There are 7 Hummingbirds in Washington state. The most commonly sighted is the Anna's hummingbird, who is a year-round resident. Seasonal visitors include the rufous, black-chinned, calliope, costa's, and ruby-throated hummingbirds, all of which have also been seen in this area.
There are over 260 species of hummingbirds spread throughout North and South America! Washington state is a particularly interesting habitat for hummingbirds as its predominantly on the pacific coast – a popular route that hummingbirds often take when migrating.
When talking about how much time hummingbirds in Washington State spend in one place, we can generally split them into three categories: resident or year-round species, seasonal species, and rare/accidental species. The Anna’s hummingbirds are the only residents that are present year-round in Washington State.
Several other species of hummingbirds will migrate through the state north-bound to their breeding grounds in Alaska – such as the rudous hummingbird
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Species of hummingbirds in Washington state
Anna’s hummingbirds (Calypte Anna)
Since Anna’s hummingbirds don’t migrate as much as other hummingbirds (not even close), they usually reside in western Washington year-round. There are common Anna’s Hummingbird sightings in the area of Puget Sound. They’re also residents of southern British Columbia & northern Mexico.
These hummingbirds are bigger than most. Male Anna’s hummingbirds have green and bronze backs and are grey on the belly and chest. Their most impressive feature is their beautiful iridescent red gorget. Females have green and bronze backs and the same greyish belly and chest but lack the impressive gorget. Instead, they have a little red coloring on their necks and white tips on their tail feathers.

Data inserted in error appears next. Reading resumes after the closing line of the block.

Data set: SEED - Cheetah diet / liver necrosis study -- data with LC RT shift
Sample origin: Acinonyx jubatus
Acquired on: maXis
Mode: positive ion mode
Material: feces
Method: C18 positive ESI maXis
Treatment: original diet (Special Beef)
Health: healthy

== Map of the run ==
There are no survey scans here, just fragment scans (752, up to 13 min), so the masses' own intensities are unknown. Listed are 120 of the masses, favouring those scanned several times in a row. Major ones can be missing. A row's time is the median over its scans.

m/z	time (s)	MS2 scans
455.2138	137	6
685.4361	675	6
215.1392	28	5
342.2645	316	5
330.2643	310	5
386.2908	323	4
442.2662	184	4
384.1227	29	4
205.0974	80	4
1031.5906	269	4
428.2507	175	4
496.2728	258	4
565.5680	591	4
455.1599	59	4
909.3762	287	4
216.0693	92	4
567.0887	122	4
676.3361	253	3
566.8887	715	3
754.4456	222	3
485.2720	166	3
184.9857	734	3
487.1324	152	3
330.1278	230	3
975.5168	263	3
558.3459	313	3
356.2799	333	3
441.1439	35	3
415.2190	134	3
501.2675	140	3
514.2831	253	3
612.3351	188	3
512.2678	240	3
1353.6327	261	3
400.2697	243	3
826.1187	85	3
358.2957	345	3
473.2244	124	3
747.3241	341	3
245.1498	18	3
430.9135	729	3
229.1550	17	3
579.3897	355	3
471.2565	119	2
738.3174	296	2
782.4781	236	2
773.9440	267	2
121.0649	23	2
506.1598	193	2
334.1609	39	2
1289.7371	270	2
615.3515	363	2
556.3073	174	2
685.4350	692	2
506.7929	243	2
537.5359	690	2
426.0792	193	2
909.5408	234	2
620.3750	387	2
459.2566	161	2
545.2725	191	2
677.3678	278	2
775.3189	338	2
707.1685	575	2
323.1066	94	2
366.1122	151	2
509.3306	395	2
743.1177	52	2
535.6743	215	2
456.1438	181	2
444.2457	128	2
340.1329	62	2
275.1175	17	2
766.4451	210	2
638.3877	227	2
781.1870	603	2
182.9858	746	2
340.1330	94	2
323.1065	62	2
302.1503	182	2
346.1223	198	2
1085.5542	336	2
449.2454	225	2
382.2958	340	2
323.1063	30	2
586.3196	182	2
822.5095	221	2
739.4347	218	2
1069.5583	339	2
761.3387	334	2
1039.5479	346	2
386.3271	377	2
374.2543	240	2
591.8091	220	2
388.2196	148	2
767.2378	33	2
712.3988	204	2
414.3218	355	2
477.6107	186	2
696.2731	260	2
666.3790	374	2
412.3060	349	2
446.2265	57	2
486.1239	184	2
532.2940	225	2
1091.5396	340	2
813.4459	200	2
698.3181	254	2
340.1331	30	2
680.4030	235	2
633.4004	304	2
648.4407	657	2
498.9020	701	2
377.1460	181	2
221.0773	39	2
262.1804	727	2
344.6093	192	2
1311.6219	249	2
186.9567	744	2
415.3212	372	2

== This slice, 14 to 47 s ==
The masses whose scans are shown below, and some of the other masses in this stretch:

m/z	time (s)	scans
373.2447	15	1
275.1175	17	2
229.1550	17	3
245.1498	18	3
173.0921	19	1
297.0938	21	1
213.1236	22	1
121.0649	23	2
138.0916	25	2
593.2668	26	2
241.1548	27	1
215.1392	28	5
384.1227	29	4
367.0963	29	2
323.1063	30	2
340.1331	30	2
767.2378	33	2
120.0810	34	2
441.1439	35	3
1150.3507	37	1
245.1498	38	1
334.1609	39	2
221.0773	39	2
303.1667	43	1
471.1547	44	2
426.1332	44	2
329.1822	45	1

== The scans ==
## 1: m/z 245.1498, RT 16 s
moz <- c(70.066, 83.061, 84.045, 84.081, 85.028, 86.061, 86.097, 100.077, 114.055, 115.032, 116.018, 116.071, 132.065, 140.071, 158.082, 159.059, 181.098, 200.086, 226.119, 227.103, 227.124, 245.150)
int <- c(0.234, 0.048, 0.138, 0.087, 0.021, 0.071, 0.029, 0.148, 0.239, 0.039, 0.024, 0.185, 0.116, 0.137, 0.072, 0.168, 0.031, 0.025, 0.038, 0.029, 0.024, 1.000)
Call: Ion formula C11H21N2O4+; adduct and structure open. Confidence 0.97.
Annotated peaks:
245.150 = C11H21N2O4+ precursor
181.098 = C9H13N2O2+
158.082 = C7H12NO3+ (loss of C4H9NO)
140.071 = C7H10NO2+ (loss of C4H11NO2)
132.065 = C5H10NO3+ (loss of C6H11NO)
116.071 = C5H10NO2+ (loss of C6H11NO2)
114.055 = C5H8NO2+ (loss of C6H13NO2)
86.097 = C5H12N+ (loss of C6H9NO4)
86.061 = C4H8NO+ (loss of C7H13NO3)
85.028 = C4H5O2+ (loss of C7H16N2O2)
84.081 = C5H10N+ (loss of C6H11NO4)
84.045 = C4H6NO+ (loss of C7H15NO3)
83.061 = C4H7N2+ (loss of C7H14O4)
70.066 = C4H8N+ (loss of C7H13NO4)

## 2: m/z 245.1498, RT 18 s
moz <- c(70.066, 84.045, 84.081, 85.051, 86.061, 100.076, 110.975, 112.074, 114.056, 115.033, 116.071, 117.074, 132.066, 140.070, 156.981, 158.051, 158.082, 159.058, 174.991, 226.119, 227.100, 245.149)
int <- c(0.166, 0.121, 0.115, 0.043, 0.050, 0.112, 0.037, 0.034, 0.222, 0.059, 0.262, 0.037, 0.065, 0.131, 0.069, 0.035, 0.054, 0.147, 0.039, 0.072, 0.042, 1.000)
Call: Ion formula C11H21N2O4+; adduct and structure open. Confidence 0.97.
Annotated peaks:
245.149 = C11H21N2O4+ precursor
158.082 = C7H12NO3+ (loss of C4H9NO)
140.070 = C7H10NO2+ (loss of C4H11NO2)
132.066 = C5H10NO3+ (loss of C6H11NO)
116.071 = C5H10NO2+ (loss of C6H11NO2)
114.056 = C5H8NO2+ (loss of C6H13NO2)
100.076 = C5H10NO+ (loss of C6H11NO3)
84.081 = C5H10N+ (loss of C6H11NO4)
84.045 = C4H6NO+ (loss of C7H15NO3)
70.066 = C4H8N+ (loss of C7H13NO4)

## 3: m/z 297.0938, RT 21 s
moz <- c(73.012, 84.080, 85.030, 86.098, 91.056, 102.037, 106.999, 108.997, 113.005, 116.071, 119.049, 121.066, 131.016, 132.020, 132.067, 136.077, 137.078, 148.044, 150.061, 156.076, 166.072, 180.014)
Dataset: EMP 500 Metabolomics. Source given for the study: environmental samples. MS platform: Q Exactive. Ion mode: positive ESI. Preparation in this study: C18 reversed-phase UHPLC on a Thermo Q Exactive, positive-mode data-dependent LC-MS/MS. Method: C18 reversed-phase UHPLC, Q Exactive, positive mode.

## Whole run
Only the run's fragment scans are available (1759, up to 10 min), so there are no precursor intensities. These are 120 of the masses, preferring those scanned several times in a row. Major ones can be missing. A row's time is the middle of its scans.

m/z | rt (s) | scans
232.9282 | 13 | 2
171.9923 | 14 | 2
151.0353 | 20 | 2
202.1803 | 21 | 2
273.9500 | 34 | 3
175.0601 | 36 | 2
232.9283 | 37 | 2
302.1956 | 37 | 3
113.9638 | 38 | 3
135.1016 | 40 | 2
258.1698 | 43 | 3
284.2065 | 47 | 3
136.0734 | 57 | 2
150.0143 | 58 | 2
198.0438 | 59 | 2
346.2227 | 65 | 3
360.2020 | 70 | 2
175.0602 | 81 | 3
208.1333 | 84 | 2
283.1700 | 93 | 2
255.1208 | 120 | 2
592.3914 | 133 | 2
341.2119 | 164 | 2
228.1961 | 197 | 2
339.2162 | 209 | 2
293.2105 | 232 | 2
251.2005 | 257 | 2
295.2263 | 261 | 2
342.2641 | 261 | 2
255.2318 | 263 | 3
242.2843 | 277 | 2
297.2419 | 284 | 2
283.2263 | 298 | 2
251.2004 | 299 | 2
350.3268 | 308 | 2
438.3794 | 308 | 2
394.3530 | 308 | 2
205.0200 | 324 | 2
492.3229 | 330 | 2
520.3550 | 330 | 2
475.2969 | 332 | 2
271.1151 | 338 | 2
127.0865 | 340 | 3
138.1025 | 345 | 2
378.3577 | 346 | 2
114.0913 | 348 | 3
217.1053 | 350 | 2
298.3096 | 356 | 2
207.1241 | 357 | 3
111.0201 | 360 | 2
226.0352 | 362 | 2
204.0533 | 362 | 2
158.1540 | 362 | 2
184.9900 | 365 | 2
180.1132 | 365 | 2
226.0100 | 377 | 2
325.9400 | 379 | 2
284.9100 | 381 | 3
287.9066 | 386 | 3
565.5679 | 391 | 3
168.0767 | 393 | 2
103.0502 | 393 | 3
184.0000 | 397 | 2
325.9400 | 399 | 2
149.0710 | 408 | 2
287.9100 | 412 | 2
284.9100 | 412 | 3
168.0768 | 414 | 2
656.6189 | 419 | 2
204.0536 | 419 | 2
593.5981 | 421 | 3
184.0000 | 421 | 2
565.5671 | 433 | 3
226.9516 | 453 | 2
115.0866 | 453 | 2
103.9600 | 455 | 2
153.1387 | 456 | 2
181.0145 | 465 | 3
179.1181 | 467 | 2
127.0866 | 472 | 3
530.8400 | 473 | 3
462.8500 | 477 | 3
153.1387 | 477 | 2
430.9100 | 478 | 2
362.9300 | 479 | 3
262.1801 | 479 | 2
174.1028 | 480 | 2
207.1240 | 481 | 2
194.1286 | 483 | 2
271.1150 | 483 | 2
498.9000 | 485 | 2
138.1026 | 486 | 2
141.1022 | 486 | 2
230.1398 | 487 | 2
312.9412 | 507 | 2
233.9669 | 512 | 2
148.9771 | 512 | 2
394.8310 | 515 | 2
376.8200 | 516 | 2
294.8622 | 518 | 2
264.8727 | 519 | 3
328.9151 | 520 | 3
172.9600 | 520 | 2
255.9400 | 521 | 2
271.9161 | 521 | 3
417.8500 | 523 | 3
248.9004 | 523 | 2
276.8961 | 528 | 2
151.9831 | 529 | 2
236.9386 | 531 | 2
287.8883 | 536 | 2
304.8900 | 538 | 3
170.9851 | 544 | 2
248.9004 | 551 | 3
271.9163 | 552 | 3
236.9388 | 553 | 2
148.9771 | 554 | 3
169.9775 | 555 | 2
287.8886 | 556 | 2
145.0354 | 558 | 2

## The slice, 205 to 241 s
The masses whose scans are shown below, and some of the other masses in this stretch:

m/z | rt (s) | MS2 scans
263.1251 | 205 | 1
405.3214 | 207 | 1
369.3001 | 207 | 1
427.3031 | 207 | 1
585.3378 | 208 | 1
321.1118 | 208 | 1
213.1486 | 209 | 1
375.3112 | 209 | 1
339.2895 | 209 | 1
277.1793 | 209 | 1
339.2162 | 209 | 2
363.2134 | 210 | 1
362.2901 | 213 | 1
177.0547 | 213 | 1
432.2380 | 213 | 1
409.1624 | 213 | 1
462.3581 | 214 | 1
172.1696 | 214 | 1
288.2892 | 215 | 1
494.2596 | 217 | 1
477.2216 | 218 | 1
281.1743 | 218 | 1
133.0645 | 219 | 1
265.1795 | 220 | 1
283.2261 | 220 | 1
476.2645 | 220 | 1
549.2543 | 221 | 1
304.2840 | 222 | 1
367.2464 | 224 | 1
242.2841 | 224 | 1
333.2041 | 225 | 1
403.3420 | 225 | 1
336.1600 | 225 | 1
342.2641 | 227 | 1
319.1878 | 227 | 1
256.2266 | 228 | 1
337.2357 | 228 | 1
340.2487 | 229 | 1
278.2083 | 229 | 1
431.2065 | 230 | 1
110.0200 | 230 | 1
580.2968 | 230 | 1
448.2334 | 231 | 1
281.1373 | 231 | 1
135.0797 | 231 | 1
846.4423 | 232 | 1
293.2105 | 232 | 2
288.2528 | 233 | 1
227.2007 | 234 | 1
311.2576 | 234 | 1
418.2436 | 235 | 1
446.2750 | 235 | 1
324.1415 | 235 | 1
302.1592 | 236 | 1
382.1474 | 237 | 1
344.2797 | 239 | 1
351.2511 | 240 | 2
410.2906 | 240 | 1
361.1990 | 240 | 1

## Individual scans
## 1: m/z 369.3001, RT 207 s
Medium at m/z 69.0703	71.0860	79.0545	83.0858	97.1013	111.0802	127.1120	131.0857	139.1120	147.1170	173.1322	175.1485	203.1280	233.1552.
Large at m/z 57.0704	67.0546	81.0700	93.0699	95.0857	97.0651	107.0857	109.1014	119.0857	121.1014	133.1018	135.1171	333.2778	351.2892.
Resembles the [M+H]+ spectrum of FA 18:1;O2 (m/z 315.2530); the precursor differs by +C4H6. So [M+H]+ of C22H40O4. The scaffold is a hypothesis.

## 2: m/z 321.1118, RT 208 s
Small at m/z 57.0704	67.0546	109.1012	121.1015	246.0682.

They love munching on gooseberries, honeysuckle, and eucalyptus. Anna’s hummingbirds are the most vocal hummingbird around. If they’re nearby, you’ll likely hear their humming.
Rufous hummingbirds (Selasphorus Rufus)
Rufous Hummingbirds spend their spring in California and go to Washington, Oregon, and Canada during summer. Coming fall, they head out to the Rocky Mountains. Rufous hummingbirds can nest in areas as far as Alaska. You can frequently see them in Washington when the breeding season begins.
Rufous hummingbirds are smaller and shorter than other hummers but are incredibly fierce. Male Rufous hummingbirds have a rufous (orange) plumage, their chest is white, and their back is green. But the thing that stands out the most is their iridescent orange-red throat. Females have a green back, crown, speckled throat, and a rufous tail feather with white tips.
This is a notoriously migratory bird: Rufous hummingbirds travel about 4000 miles along the Pacific Coast – and they travel this distance twice a year. Rufous hummingbirds are more territorial than other hummingbirds, and they won’t blow out on the chance of attacking other birds that stay too close to their
Black-chinned hummingbirds (Archilochus alexandri)
You can see Black-chinned hummingbirds during the summer in Washington. They usually head to Mexico during the winter. They are used to living in a wide range of habitats because they are incredibly adaptable. Thus, they love mountains, canyons, meadows, and urban areas. The Black-chinned hummingbird can sometimes live to be ten years old!